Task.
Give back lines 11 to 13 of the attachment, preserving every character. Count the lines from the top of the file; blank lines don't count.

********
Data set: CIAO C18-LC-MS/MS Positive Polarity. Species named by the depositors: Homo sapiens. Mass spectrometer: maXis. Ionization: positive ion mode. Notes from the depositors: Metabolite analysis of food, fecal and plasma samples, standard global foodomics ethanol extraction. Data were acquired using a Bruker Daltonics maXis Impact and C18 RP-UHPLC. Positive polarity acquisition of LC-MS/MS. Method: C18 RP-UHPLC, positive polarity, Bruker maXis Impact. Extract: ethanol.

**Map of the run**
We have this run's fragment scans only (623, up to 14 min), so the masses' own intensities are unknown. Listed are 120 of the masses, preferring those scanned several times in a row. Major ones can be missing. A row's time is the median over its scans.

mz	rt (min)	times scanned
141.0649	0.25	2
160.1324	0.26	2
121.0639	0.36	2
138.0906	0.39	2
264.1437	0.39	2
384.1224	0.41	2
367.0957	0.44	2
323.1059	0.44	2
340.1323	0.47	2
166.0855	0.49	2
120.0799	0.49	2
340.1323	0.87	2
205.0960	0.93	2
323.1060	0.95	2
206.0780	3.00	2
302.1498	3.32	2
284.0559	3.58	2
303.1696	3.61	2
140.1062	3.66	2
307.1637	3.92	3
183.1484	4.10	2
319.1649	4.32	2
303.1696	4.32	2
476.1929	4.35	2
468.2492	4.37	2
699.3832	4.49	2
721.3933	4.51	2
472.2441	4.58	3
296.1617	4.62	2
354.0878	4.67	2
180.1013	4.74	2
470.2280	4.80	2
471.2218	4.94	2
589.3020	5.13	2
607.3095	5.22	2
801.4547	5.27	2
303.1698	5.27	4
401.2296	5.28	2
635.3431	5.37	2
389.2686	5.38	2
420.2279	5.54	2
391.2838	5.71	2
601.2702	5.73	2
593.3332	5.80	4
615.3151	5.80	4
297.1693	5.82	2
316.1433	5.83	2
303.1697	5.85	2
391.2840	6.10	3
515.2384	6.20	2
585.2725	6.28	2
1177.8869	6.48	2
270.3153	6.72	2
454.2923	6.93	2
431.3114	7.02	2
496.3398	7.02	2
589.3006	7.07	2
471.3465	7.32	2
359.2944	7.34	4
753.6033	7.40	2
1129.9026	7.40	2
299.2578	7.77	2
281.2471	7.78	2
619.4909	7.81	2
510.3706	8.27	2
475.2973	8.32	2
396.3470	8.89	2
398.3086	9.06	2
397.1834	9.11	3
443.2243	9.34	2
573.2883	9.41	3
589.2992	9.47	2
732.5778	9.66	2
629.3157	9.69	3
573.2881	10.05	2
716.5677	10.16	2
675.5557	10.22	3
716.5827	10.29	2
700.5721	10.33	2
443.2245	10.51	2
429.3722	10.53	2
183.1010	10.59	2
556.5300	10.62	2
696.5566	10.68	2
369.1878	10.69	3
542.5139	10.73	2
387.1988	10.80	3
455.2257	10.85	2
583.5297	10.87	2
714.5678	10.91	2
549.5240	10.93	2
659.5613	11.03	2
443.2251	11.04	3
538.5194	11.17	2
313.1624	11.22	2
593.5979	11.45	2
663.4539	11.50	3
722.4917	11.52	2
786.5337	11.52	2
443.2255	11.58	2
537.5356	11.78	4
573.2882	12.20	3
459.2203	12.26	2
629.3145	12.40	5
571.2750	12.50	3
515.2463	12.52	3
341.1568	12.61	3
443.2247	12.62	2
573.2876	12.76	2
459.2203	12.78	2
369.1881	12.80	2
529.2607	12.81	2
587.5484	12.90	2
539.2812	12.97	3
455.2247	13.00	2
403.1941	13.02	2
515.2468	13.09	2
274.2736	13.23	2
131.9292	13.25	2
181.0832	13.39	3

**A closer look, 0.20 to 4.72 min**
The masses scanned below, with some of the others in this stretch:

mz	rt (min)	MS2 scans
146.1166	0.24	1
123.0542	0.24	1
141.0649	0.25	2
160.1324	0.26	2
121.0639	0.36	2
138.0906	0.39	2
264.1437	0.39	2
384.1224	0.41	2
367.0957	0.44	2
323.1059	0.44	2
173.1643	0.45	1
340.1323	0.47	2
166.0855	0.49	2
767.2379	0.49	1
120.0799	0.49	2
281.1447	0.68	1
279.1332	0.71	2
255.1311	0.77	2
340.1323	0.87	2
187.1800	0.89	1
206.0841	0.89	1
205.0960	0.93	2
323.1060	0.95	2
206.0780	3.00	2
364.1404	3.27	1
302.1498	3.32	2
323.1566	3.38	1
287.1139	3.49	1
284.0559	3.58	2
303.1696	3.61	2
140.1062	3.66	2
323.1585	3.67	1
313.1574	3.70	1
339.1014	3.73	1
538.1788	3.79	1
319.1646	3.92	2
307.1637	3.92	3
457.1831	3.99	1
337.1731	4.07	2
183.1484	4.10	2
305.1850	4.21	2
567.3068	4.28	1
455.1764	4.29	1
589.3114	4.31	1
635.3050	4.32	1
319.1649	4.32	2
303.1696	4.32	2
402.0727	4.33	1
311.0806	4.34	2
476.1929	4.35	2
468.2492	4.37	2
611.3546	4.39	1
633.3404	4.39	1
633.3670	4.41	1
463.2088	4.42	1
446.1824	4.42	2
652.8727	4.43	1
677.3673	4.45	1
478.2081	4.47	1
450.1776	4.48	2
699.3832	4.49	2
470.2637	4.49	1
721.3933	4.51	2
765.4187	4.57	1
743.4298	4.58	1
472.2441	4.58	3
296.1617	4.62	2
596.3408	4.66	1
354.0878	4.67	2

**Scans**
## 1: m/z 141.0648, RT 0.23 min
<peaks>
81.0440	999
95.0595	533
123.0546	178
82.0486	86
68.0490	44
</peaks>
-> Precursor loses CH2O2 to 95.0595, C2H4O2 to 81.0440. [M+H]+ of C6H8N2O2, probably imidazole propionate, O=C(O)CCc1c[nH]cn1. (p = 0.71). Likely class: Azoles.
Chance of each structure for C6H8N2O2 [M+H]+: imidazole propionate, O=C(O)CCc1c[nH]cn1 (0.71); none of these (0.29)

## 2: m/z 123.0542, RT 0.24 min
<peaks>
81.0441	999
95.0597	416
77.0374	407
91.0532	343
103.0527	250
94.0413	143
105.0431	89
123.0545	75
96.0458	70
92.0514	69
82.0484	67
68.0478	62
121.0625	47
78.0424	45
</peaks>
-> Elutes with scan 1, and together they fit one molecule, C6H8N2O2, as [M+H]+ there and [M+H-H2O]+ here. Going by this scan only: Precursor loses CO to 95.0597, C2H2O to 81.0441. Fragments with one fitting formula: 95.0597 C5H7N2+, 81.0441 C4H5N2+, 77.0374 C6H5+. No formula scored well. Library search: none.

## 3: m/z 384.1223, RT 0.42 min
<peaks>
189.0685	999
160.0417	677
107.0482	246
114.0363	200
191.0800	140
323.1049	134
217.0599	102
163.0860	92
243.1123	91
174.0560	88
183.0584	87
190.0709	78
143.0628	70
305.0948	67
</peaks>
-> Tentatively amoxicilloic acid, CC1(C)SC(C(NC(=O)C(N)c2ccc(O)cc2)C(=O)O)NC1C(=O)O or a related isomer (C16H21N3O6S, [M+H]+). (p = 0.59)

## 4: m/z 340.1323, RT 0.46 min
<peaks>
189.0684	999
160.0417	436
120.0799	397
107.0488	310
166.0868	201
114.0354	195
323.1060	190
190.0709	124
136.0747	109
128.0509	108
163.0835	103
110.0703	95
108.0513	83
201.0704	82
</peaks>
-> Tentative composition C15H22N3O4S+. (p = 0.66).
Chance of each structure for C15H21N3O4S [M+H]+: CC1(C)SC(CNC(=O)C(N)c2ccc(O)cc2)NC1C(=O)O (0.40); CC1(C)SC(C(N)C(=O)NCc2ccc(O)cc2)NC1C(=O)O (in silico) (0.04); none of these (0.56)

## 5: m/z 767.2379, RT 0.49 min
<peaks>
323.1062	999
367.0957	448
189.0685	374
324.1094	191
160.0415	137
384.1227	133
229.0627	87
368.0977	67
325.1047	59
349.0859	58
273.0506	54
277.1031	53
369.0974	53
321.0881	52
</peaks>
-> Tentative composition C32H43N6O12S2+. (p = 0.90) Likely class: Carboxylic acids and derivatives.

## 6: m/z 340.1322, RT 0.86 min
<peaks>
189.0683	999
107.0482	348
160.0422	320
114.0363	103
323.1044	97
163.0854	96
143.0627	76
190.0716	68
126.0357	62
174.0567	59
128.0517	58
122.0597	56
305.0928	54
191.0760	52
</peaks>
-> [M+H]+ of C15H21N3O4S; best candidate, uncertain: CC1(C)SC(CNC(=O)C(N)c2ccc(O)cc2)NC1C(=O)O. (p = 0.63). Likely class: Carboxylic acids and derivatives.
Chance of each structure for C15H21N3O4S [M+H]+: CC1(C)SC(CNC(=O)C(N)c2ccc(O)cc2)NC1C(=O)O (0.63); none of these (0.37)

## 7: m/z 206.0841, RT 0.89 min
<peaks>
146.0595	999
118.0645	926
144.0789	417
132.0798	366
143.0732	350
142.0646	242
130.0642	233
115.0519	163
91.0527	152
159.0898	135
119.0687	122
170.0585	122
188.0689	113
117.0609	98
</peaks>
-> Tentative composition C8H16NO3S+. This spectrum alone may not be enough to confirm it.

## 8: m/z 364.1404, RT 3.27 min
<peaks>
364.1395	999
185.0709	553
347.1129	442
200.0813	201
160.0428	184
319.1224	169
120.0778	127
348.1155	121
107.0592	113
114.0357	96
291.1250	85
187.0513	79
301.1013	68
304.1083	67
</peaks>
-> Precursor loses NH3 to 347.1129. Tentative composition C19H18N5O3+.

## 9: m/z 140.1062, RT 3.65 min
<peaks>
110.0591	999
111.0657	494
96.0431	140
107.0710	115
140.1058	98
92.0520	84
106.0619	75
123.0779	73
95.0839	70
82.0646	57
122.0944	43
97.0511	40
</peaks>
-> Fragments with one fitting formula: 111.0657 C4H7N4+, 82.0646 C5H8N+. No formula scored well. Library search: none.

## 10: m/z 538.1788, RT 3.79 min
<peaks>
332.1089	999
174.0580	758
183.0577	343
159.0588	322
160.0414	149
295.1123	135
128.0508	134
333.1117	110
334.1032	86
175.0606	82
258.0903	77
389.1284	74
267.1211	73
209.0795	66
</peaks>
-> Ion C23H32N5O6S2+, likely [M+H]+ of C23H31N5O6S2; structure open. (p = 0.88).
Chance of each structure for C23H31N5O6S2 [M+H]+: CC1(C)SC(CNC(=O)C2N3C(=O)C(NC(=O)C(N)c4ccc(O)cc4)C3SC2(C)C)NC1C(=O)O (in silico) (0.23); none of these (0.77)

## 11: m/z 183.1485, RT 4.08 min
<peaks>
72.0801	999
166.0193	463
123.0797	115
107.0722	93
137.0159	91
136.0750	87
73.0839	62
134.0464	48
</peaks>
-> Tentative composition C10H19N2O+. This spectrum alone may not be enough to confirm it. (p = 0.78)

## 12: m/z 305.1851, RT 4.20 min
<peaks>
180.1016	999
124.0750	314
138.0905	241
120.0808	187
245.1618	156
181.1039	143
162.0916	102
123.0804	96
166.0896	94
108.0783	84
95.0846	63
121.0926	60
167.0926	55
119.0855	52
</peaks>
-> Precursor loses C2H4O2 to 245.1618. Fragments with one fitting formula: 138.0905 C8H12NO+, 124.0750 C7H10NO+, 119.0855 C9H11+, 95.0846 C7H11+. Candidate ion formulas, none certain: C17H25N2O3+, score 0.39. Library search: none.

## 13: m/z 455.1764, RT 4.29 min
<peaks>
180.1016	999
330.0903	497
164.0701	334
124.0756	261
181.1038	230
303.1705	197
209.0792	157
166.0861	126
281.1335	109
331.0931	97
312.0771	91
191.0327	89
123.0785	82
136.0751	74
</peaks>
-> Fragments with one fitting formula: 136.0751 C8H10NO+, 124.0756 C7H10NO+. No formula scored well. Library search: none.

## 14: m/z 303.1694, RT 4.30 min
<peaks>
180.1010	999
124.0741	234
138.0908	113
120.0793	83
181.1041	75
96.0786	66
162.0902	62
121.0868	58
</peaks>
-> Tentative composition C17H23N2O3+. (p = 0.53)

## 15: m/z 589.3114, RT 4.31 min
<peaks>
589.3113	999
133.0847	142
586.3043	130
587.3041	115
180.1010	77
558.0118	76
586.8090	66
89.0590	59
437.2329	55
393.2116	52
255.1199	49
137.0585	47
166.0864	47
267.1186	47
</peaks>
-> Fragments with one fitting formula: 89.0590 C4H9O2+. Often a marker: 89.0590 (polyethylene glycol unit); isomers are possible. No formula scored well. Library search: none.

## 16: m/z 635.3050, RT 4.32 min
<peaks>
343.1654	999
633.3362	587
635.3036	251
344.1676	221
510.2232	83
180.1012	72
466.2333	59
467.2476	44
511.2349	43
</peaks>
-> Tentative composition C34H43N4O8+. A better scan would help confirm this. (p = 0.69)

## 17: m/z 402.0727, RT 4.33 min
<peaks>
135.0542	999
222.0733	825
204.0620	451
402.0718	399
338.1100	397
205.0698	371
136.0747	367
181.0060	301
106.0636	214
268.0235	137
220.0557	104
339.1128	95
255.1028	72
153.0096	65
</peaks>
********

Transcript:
367.0957	0.44	2
323.1059	0.44	2
340.1323	0.47	2